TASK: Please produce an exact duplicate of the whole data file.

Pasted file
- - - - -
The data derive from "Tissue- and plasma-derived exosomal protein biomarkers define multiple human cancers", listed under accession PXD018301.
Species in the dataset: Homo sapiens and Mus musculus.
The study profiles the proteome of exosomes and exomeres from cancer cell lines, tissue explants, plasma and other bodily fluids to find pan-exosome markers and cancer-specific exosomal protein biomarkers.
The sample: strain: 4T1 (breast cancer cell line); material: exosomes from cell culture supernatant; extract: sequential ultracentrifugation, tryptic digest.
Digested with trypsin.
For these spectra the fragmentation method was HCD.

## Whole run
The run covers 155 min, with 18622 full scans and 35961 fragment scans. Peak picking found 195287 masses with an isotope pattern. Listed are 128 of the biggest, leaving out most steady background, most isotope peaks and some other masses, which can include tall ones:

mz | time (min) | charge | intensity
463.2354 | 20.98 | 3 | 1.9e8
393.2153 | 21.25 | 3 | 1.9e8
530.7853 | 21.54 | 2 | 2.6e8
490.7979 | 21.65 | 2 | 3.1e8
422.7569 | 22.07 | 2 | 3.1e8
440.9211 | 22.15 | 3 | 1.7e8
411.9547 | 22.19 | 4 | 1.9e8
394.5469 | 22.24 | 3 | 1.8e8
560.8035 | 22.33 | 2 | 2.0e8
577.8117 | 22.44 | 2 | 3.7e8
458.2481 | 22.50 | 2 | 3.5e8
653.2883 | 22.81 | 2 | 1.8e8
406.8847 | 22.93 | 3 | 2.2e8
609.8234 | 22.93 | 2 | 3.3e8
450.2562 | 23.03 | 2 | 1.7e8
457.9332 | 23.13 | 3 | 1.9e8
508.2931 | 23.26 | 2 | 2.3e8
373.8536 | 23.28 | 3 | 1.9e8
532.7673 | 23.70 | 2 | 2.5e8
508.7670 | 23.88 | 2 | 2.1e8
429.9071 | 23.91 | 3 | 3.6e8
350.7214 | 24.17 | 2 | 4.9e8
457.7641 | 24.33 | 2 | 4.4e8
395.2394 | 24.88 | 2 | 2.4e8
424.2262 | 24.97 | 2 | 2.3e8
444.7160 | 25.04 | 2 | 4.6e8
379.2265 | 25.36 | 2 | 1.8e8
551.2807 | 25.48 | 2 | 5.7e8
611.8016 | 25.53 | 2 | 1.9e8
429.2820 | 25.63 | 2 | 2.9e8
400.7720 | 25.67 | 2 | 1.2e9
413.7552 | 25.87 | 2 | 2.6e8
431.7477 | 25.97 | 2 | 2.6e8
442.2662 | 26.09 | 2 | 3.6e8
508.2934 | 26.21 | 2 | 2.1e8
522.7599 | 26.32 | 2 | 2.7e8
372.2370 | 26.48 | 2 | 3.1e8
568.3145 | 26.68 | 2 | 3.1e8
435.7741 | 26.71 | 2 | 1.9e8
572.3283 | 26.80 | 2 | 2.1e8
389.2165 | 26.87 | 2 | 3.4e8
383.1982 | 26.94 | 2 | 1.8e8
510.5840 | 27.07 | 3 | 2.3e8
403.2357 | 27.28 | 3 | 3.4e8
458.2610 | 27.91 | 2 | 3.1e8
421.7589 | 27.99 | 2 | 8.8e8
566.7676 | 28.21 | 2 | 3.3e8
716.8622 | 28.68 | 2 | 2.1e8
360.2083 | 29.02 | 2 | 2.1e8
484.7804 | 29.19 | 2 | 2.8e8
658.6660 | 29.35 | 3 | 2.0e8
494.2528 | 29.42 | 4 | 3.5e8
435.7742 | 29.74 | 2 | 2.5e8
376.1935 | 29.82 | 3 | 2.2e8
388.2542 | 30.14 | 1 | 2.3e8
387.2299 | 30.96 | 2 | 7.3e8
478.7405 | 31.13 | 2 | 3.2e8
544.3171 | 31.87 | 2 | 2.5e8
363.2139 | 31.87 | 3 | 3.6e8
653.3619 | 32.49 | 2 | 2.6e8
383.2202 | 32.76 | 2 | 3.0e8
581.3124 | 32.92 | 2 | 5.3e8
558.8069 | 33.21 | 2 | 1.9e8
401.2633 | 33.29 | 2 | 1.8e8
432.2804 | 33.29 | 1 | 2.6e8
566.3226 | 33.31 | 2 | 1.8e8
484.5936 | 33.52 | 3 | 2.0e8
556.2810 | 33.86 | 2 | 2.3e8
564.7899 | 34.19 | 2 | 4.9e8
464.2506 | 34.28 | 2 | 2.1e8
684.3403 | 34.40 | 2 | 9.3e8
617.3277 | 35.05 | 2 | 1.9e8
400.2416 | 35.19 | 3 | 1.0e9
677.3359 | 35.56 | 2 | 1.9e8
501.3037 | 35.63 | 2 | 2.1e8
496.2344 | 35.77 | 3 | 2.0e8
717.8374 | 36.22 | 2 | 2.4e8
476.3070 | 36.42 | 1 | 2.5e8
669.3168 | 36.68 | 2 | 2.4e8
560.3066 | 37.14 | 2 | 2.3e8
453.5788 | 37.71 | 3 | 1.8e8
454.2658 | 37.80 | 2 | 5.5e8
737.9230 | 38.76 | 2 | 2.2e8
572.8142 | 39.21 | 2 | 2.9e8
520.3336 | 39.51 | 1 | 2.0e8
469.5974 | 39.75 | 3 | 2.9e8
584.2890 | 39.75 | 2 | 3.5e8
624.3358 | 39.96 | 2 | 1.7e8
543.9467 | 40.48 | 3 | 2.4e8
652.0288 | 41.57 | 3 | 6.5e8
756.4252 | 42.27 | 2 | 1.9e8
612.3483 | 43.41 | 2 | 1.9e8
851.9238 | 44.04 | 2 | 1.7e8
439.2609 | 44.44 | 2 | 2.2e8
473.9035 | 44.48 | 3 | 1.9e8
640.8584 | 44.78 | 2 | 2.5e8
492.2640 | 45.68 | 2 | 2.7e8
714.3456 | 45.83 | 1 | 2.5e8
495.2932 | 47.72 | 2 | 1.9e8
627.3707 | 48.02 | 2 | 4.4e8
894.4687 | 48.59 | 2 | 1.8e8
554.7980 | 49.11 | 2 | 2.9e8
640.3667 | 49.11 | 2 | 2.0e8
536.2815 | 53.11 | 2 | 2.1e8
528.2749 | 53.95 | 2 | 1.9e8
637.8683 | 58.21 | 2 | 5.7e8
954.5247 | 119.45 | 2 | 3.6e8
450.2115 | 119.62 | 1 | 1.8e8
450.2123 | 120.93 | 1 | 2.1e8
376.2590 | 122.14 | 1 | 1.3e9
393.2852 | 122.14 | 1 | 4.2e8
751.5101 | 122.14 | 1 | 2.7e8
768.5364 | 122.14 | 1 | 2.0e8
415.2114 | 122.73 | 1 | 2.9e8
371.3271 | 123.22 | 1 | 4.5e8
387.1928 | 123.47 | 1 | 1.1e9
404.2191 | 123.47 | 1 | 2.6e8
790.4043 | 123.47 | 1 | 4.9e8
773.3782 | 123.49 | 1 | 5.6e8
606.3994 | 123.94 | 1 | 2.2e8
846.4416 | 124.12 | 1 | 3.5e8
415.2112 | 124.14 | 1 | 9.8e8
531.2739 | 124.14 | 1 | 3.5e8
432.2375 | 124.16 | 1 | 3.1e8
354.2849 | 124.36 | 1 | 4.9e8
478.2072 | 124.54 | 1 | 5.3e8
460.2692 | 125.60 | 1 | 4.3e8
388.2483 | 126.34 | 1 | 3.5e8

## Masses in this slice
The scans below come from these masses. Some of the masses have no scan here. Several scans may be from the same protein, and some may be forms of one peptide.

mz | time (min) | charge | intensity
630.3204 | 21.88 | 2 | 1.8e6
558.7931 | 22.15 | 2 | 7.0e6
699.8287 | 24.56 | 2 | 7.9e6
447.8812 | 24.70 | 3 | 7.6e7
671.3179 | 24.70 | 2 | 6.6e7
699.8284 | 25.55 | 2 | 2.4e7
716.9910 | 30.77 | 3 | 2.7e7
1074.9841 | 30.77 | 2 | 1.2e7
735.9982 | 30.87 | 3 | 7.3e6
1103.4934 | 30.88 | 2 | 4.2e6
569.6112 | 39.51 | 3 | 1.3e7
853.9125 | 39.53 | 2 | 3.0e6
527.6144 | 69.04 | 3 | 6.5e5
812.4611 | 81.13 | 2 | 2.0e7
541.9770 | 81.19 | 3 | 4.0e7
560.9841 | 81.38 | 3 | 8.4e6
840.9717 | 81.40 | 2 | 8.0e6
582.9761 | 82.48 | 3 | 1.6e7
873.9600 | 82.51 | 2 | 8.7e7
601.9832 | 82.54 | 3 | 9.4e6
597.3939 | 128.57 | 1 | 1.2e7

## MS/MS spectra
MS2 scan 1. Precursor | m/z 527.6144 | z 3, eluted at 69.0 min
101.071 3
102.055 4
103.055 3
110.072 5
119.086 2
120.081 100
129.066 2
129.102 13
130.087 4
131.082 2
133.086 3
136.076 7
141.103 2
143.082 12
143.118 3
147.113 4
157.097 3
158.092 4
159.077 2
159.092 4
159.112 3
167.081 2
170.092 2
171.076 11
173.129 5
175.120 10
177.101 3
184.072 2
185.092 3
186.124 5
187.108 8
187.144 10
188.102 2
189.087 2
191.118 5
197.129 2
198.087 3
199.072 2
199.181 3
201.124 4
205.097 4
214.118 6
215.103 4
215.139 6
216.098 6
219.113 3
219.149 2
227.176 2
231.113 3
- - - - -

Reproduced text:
The data derive from "Tissue- and plasma-derived exosomal protein biomarkers define multiple human cancers", listed under accession PXD018301.
Species in the dataset: Homo sapiens and Mus musculus.
The study profiles the proteome of exosomes and exomeres from cancer cell lines, tissue explants, plasma and other bodily fluids to find pan-exosome markers and cancer-specific exosomal protein biomarkers.
The sample: strain: 4T1 (breast cancer cell line); material: exosomes from cell culture supernatant; extract: sequential ultracentrifugation, tryptic digest.
Digested with trypsin.
For these spectra the fragmentation method was HCD.

## Whole run
The run covers 155 min, with 18622 full scans and 35961 fragment scans. Peak picking found 195287 masses with an isotope pattern. Listed are 128 of the biggest, leaving out most steady background, most isotope peaks and some other masses, which can include tall ones:

mz | time (min) | charge | intensity
463.2354 | 20.98 | 3 | 1.9e8
393.2153 | 21.25 | 3 | 1.9e8
530.7853 | 21.54 | 2 | 2.6e8
490.7979 | 21.65 | 2 | 3.1e8
422.7569 | 22.07 | 2 | 3.1e8
440.9211 | 22.15 | 3 | 1.7e8
411.9547 | 22.19 | 4 | 1.9e8
394.5469 | 22.24 | 3 | 1.8e8
560.8035 | 22.33 | 2 | 2.0e8
577.8117 | 22.44 | 2 | 3.7e8
458.2481 | 22.50 | 2 | 3.5e8
653.2883 | 22.81 | 2 | 1.8e8
406.8847 | 22.93 | 3 | 2.2e8
609.8234 | 22.93 | 2 | 3.3e8
450.2562 | 23.03 | 2 | 1.7e8
457.9332 | 23.13 | 3 | 1.9e8
508.2931 | 23.26 | 2 | 2.3e8
373.8536 | 23.28 | 3 | 1.9e8
532.7673 | 23.70 | 2 | 2.5e8
508.7670 | 23.88 | 2 | 2.1e8
429.9071 | 23.91 | 3 | 3.6e8
350.7214 | 24.17 | 2 | 4.9e8
457.7641 | 24.33 | 2 | 4.4e8
395.2394 | 24.88 | 2 | 2.4e8
424.2262 | 24.97 | 2 | 2.3e8
444.7160 | 25.04 | 2 | 4.6e8
379.2265 | 25.36 | 2 | 1.8e8
551.2807 | 25.48 | 2 | 5.7e8
611.8016 | 25.53 | 2 | 1.9e8
429.2820 | 25.63 | 2 | 2.9e8
400.7720 | 25.67 | 2 | 1.2e9
413.7552 | 25.87 | 2 | 2.6e8
431.7477 | 25.97 | 2 | 2.6e8
442.2662 | 26.09 | 2 | 3.6e8
508.2934 | 26.21 | 2 | 2.1e8
522.7599 | 26.32 | 2 | 2.7e8
372.2370 | 26.48 | 2 | 3.1e8
568.3145 | 26.68 | 2 | 3.1e8
435.7741 | 26.71 | 2 | 1.9e8
572.3283 | 26.80 | 2 | 2.1e8
389.2165 | 26.87 | 2 | 3.4e8
383.1982 | 26.94 | 2 | 1.8e8
510.5840 | 27.07 | 3 | 2.3e8
403.2357 | 27.28 | 3 | 3.4e8
458.2610 | 27.91 | 2 | 3.1e8
421.7589 | 27.99 | 2 | 8.8e8
566.7676 | 28.21 | 2 | 3.3e8
716.8622 | 28.68 | 2 | 2.1e8
360.2083 | 29.02 | 2 | 2.1e8
484.7804 | 29.19 | 2 | 2.8e8
658.6660 | 29.35 | 3 | 2.0e8
494.2528 | 29.42 | 4 | 3.5e8
435.7742 | 29.74 | 2 | 2.5e8
376.1935 | 29.82 | 3 | 2.2e8
388.2542 | 30.14 | 1 | 2.3e8
387.2299 | 30.96 | 2 | 7.3e8
478.7405 | 31.13 | 2 | 3.2e8
544.3171 | 31.87 | 2 | 2.5e8
363.2139 | 31.87 | 3 | 3.6e8
653.3619 | 32.49 | 2 | 2.6e8
383.2202 | 32.76 | 2 | 3.0e8
581.3124 | 32.92 | 2 | 5.3e8
558.8069 | 33.21 | 2 | 1.9e8
401.2633 | 33.29 | 2 | 1.8e8
432.2804 | 33.29 | 1 | 2.6e8
566.3226 | 33.31 | 2 | 1.8e8
484.5936 | 33.52 | 3 | 2.0e8
556.2810 | 33.86 | 2 | 2.3e8
564.7899 | 34.19 | 2 | 4.9e8
464.2506 | 34.28 | 2 | 2.1e8
684.3403 | 34.40 | 2 | 9.3e8
617.3277 | 35.05 | 2 | 1.9e8
400.2416 | 35.19 | 3 | 1.0e9
677.3359 | 35.56 | 2 | 1.9e8
501.3037 | 35.63 | 2 | 2.1e8
496.2344 | 35.77 | 3 | 2.0e8
717.8374 | 36.22 | 2 | 2.4e8
476.3070 | 36.42 | 1 | 2.5e8
669.3168 | 36.68 | 2 | 2.4e8
560.3066 | 37.14 | 2 | 2.3e8
453.5788 | 37.71 | 3 | 1.8e8
454.2658 | 37.80 | 2 | 5.5e8
737.9230 | 38.76 | 2 | 2.2e8
572.8142 | 39.21 | 2 | 2.9e8
520.3336 | 39.51 | 1 | 2.0e8
469.5974 | 39.75 | 3 | 2.9e8
584.2890 | 39.75 | 2 | 3.5e8
624.3358 | 39.96 | 2 | 1.7e8
543.9467 | 40.48 | 3 | 2.4e8
652.0288 | 41.57 | 3 | 6.5e8
756.4252 | 42.27 | 2 | 1.9e8
612.3483 | 43.41 | 2 | 1.9e8
851.9238 | 44.04 | 2 | 1.7e8
439.2609 | 44.44 | 2 | 2.2e8
473.9035 | 44.48 | 3 | 1.9e8
640.8584 | 44.78 | 2 | 2.5e8
492.2640 | 45.68 | 2 | 2.7e8
714.3456 | 45.83 | 1 | 2.5e8
495.2932 | 47.72 | 2 | 1.9e8
627.3707 | 48.02 | 2 | 4.4e8
894.4687 | 48.59 | 2 | 1.8e8
554.7980 | 49.11 | 2 | 2.9e8
640.3667 | 49.11 | 2 | 2.0e8
536.2815 | 53.11 | 2 | 2.1e8
528.2749 | 53.95 | 2 | 1.9e8
637.8683 | 58.21 | 2 | 5.7e8
954.5247 | 119.45 | 2 | 3.6e8
450.2115 | 119.62 | 1 | 1.8e8
450.2123 | 120.93 | 1 | 2.1e8
376.2590 | 122.14 | 1 | 1.3e9
393.2852 | 122.14 | 1 | 4.2e8
751.5101 | 122.14 | 1 | 2.7e8
768.5364 | 122.14 | 1 | 2.0e8
415.2114 | 122.73 | 1 | 2.9e8
371.3271 | 123.22 | 1 | 4.5e8
387.1928 | 123.47 | 1 | 1.1e9
404.2191 | 123.47 | 1 | 2.6e8
790.4043 | 123.47 | 1 | 4.9e8
773.3782 | 123.49 | 1 | 5.6e8
606.3994 | 123.94 | 1 | 2.2e8
846.4416 | 124.12 | 1 | 3.5e8
415.2112 | 124.14 | 1 | 9.8e8
531.2739 | 124.14 | 1 | 3.5e8
432.2375 | 124.16 | 1 | 3.1e8
354.2849 | 124.36 | 1 | 4.9e8
478.2072 | 124.54 | 1 | 5.3e8
460.2692 | 125.60 | 1 | 4.3e8
388.2483 | 126.34 | 1 | 3.5e8

## Masses in this slice
The scans below come from these masses. Some of the masses have no scan here. Several scans may be from the same protein, and some may be forms of one peptide.

mz | time (min) | charge | intensity
630.3204 | 21.88 | 2 | 1.8e6
558.7931 | 22.15 | 2 | 7.0e6
699.8287 | 24.56 | 2 | 7.9e6
447.8812 | 24.70 | 3 | 7.6e7
671.3179 | 24.70 | 2 | 6.6e7
699.8284 | 25.55 | 2 | 2.4e7
716.9910 | 30.77 | 3 | 2.7e7
1074.9841 | 30.77 | 2 | 1.2e7
735.9982 | 30.87 | 3 | 7.3e6
1103.4934 | 30.88 | 2 | 4.2e6
569.6112 | 39.51 | 3 | 1.3e7
853.9125 | 39.53 | 2 | 3.0e6
527.6144 | 69.04 | 3 | 6.5e5
812.4611 | 81.13 | 2 | 2.0e7
541.9770 | 81.19 | 3 | 4.0e7
560.9841 | 81.38 | 3 | 8.4e6
840.9717 | 81.40 | 2 | 8.0e6
582.9761 | 82.48 | 3 | 1.6e7
873.9600 | 82.51 | 2 | 8.7e7
601.9832 | 82.54 | 3 | 9.4e6
597.3939 | 128.57 | 1 | 1.2e7

## MS/MS spectra
MS2 scan 1. Precursor | m/z 527.6144 | z 3, eluted at 69.0 min
101.071 3
102.055 4
103.055 3
110.072 5
119.086 2
120.081 100
129.066 2
129.102 13
130.087 4
131.082 2
133.086 3
136.076 7
141.103 2
143.082 12
143.118 3
147.113 4
157.097 3
158.092 4
159.077 2
159.092 4
159.112 3
167.081 2
170.092 2
171.076 11
173.129 5
175.120 10
177.101 3
184.072 2
185.092 3
186.124 5
187.108 8
187.144 10
188.102 2
189.087 2
191.118 5
197.129 2
198.087 3
199.072 2
199.181 3
201.124 4
205.097 4
214.118 6
215.103 4
215.139 6
216.098 6
219.113 3
219.149 2
227.176 2
231.113 3